The FemNAT-CD consortium (Neurobiology and Treatment of Adolescent Female Conduct Disorder: The Central Role of Emotion Processing) focusses on female adolescent CD and the role of emotion processing in CD. A large (N > 1800) case–control sample was collected within the study, with multi-level genetic, epigenetic, endocrinological, neurophysiological, neurocognitive, and brain imaging data available. The broad phenotypic assessment, including all comorbid psychiatric disorders, as well as data on environmental risk factors will allow delineating CD aetiologies and subtypes. In addition, a randomized controlled intervention study on a program based on dialectic behavioural and trauma-sensitive methods for females with CD/ODD living in youth welfare institutions (START Now) has been currently finalized. Targeted pharmaco-challenge and animal studies focus on oxytocin challenge and serotonergic compounds to study their role in emotion processing (homepage: www.femnat-cd.eu).
MATRICS (Multidisciplinary Approaches to Translational Research In Conduct Syndromes) examines the interplay between arousal dysregulation and failure of top-down control processes over emotional and cognitive processing resulting in aggression and rule-breaking behaviour. This is studied in human-induced pluripotent stem cell-derived neurons, patients with oppositional-defiant disorder (ODD) or CD, and animal models with altered stress reactivity resulting in epigenetic and transcriptomic regulators (DNA methylation, microRNA) as key molecular underpinnings in both animal and human data sets. Using Bayesian machine learning approaches, the dependencies between different cognitive domains and gene–environment interactions are investigated, while bio-/neuro-feedback approaches are utilized to train juveniles with CD on how to cope with their reactivity to triggers. MATRICS also examines the cognitive underpinnings of a range of pharmacological interventions (methylphenidate, dexamphetamine, atomoxetine, risperidone, aripiprazole, and oxytocin) to alter cognitive and emotional reactivity in rodents and those with ODD/CD (homepage: www.matrics-project.eu).
Preclinical animal models for aggression research (studied by AGGRESSOTYPE, FemNAT-CD, and MATRICS).
New biomarker options based on distinct biological aetiologies: genetic and epigenetic developmental trajectories (studied by ACTION, Aggressotype, and FemNAT-CD); biological biomarker discovery in urine (studied by ACTION).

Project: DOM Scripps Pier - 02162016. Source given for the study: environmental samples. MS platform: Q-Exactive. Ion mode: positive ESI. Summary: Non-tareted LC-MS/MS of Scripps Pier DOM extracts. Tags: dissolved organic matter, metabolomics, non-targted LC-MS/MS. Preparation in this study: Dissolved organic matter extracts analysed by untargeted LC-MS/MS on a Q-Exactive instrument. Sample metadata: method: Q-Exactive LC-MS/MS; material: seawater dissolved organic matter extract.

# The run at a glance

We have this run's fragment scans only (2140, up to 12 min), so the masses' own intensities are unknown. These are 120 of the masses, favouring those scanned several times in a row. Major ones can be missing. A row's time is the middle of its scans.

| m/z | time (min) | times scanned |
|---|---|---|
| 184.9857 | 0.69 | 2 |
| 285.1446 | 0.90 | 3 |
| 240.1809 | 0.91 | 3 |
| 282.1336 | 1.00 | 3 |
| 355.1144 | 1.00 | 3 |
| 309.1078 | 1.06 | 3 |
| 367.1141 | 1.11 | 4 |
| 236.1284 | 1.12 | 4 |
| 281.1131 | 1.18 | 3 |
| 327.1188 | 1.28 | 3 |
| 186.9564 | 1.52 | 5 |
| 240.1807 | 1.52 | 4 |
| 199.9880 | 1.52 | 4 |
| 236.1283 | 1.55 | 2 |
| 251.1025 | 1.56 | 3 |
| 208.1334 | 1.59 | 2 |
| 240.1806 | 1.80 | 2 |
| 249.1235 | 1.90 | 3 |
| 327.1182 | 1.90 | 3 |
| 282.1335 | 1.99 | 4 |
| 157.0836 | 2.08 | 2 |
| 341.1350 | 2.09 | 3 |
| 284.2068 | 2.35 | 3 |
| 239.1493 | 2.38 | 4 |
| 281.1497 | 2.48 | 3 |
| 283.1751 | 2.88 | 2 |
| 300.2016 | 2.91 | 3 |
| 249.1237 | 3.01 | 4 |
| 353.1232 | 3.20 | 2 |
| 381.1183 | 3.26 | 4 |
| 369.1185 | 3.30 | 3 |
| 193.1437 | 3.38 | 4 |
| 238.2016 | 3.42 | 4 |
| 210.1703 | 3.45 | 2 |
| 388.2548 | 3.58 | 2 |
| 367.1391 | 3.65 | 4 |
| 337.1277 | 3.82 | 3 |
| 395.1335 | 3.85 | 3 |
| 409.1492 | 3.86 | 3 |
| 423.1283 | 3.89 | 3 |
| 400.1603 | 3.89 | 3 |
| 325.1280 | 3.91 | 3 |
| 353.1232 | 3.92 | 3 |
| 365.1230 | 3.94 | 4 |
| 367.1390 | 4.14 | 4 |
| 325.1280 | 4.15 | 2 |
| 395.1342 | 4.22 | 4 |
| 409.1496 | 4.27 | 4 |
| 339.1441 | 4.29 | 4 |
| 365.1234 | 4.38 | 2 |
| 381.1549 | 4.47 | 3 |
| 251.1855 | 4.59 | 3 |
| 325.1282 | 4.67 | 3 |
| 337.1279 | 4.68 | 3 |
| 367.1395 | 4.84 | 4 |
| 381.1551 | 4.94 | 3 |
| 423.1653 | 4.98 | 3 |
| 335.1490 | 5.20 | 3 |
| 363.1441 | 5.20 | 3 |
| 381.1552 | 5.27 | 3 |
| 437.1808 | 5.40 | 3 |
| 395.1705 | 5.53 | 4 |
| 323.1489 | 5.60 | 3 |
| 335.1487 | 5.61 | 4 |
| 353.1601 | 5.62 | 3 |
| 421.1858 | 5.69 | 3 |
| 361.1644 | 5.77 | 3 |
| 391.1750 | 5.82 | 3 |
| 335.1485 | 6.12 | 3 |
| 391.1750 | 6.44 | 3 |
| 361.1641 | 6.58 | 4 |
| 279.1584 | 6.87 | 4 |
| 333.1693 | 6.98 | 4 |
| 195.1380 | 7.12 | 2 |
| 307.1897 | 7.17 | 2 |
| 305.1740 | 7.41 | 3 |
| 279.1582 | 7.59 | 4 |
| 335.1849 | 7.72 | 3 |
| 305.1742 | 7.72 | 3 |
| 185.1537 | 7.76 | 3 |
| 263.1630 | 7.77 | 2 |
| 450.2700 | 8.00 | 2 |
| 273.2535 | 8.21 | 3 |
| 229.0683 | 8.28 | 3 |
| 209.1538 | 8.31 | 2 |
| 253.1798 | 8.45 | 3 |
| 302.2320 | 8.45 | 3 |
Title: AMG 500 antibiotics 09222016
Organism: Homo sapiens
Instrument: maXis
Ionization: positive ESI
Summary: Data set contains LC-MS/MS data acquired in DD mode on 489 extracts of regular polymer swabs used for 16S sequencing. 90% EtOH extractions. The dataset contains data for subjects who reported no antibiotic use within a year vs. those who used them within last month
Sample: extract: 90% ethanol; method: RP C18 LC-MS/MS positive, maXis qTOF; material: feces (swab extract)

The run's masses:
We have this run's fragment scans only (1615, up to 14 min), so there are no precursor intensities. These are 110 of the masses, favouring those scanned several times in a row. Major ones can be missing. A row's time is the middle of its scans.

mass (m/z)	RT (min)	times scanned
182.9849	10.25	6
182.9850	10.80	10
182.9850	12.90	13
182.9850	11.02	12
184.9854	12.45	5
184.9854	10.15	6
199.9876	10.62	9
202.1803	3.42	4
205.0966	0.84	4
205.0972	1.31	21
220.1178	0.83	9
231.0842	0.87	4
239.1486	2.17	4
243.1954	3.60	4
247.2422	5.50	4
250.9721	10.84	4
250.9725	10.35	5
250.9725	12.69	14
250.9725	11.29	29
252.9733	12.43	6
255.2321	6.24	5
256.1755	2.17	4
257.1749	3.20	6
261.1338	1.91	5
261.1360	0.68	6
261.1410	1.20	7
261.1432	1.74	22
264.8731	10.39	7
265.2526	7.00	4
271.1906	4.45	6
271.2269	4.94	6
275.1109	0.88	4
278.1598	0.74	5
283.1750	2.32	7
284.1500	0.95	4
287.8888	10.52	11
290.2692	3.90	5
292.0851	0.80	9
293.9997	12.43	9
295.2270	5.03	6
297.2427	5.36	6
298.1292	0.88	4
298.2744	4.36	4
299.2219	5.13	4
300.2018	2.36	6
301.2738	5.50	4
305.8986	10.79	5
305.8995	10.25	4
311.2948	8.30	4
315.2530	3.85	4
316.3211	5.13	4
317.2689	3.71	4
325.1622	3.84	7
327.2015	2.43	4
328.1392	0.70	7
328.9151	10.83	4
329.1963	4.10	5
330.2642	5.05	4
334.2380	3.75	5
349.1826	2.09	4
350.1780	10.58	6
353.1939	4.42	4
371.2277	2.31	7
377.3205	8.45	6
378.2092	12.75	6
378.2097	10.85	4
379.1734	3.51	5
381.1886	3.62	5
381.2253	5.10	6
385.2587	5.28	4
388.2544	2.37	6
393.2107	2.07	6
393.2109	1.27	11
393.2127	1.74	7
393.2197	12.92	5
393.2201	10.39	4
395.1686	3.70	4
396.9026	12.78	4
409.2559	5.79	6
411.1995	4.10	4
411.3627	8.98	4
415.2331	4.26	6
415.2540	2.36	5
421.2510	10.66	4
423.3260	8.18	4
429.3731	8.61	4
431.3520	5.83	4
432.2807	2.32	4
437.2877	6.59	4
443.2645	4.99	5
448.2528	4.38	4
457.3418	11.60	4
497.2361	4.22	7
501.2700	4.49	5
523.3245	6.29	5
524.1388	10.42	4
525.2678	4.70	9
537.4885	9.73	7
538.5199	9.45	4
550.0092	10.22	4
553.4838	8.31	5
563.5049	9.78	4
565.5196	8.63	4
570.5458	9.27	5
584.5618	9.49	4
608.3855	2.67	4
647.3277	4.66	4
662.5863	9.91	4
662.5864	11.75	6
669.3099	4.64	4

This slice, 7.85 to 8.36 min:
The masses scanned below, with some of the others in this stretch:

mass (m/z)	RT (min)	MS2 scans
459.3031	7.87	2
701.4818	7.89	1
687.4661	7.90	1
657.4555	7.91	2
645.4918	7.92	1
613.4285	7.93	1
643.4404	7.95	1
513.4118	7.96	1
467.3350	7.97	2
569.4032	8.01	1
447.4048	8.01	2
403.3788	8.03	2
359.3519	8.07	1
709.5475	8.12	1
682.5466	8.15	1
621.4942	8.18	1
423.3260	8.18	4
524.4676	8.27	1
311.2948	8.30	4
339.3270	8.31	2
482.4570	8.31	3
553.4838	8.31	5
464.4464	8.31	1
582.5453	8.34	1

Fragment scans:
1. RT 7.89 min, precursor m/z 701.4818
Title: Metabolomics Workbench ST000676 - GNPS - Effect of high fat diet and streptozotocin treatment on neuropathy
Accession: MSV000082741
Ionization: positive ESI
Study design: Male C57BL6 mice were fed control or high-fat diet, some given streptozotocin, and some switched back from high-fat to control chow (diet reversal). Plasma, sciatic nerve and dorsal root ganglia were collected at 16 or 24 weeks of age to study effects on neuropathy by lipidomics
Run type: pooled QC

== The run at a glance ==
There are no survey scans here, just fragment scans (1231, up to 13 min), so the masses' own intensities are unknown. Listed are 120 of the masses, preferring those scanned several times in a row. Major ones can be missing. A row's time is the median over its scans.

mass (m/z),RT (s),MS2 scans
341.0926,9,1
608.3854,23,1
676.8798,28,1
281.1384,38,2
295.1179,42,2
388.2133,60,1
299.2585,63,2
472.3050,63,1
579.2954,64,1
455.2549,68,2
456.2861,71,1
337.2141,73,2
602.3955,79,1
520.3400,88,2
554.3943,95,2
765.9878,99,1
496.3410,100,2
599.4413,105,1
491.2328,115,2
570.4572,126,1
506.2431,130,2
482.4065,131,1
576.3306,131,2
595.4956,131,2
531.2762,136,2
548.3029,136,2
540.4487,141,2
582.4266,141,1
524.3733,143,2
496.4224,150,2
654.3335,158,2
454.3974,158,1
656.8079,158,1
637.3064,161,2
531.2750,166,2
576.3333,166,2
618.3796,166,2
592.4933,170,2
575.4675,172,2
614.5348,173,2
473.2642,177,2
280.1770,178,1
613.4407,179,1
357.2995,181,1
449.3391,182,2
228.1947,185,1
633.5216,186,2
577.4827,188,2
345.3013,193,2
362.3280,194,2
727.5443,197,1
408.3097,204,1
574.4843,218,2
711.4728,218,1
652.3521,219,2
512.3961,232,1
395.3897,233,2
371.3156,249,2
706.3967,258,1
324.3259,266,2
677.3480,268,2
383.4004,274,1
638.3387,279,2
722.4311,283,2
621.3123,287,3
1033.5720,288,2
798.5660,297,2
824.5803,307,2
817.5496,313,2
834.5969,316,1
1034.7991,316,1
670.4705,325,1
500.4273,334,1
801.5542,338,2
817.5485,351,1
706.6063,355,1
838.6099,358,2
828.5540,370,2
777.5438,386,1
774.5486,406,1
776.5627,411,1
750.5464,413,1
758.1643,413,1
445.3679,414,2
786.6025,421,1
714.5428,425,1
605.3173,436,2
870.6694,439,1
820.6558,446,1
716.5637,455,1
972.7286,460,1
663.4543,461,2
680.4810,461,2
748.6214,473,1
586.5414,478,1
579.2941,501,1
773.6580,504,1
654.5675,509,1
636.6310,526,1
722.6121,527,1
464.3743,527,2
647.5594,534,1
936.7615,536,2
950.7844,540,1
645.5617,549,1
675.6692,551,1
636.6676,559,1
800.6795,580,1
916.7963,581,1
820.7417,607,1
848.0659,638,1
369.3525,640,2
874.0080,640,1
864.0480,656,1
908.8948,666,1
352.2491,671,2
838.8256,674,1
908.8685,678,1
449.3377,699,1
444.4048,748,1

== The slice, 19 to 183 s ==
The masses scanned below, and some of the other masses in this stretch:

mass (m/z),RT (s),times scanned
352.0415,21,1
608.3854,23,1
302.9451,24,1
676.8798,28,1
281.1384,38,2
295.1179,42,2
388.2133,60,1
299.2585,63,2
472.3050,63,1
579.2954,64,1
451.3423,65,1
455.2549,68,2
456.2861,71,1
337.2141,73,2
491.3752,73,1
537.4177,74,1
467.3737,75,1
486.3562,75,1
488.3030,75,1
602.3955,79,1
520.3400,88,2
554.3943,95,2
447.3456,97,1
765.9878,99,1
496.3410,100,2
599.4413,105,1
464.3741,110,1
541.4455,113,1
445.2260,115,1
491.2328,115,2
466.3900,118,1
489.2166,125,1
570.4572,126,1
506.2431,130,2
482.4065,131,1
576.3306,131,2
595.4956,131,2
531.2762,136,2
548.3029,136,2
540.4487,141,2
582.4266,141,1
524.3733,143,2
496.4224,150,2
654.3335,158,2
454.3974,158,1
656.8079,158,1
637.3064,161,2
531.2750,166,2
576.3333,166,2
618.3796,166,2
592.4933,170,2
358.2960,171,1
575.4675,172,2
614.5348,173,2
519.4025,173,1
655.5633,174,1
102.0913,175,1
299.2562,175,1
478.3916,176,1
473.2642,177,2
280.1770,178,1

New intervention options: randomized controlled phase-III trial on methylphenidate in adult prisoners (studied by AGGRESSOTYPE), randomized controlled multi-centre phase-IIa trial on the START Now-intervention in female adolescents (studied by FemNAT-CD); pilot phase-IIa studies with methylphenidate, atomoxetine, risperidone, and aripiprazole (studied by MATRICS) and oxytocin (studied by FemNAT-CD).
The role of psychiatric comorbidity in subtyping CD with and without callous unemotional traits (studied by FemNAT-CD, and MATRICS).
Improvement of evidence-based clinical guidelines and translating these into practice (studied by ACTION, AGGRESSOTYPE, FemNAT-CD, and MATRICS).
Taken together, the workshop showed that the cluster of CD/aggression research consortia has indeed developed into a highly interactive research community that presents traits of good cluster corporate identity, across confines of individual projects. The EC concluded that EU-funded research on conduct disorders and aggression is yielding a plethora of research findings that are of high translational value and hence apt to generate impact on citizens and patients as well as on public health systems and the commercial biomedical sector. Results from the presented CD/aggression research projects call for EU-wide dissemination of results and their uptake by public health systems.
It was also recognized that CD research proves to be a particularly challenging target area for clinical research, as important determinants in the socioeconomic context (family situations and/or educational systems) require interdisciplinary research. The pathway from clinical research findings to treatment recommendations and guidelines is not sufficiently clear to all actors involved, e.g. with respect to valid methodology and requirements of clinical studies. The functioning of the public health sector and the importance of health economics are not sufficiently accounted for, as evidenced, e.g. by the design of studies testing costly interventions that will not be taken up in a real-life public health context.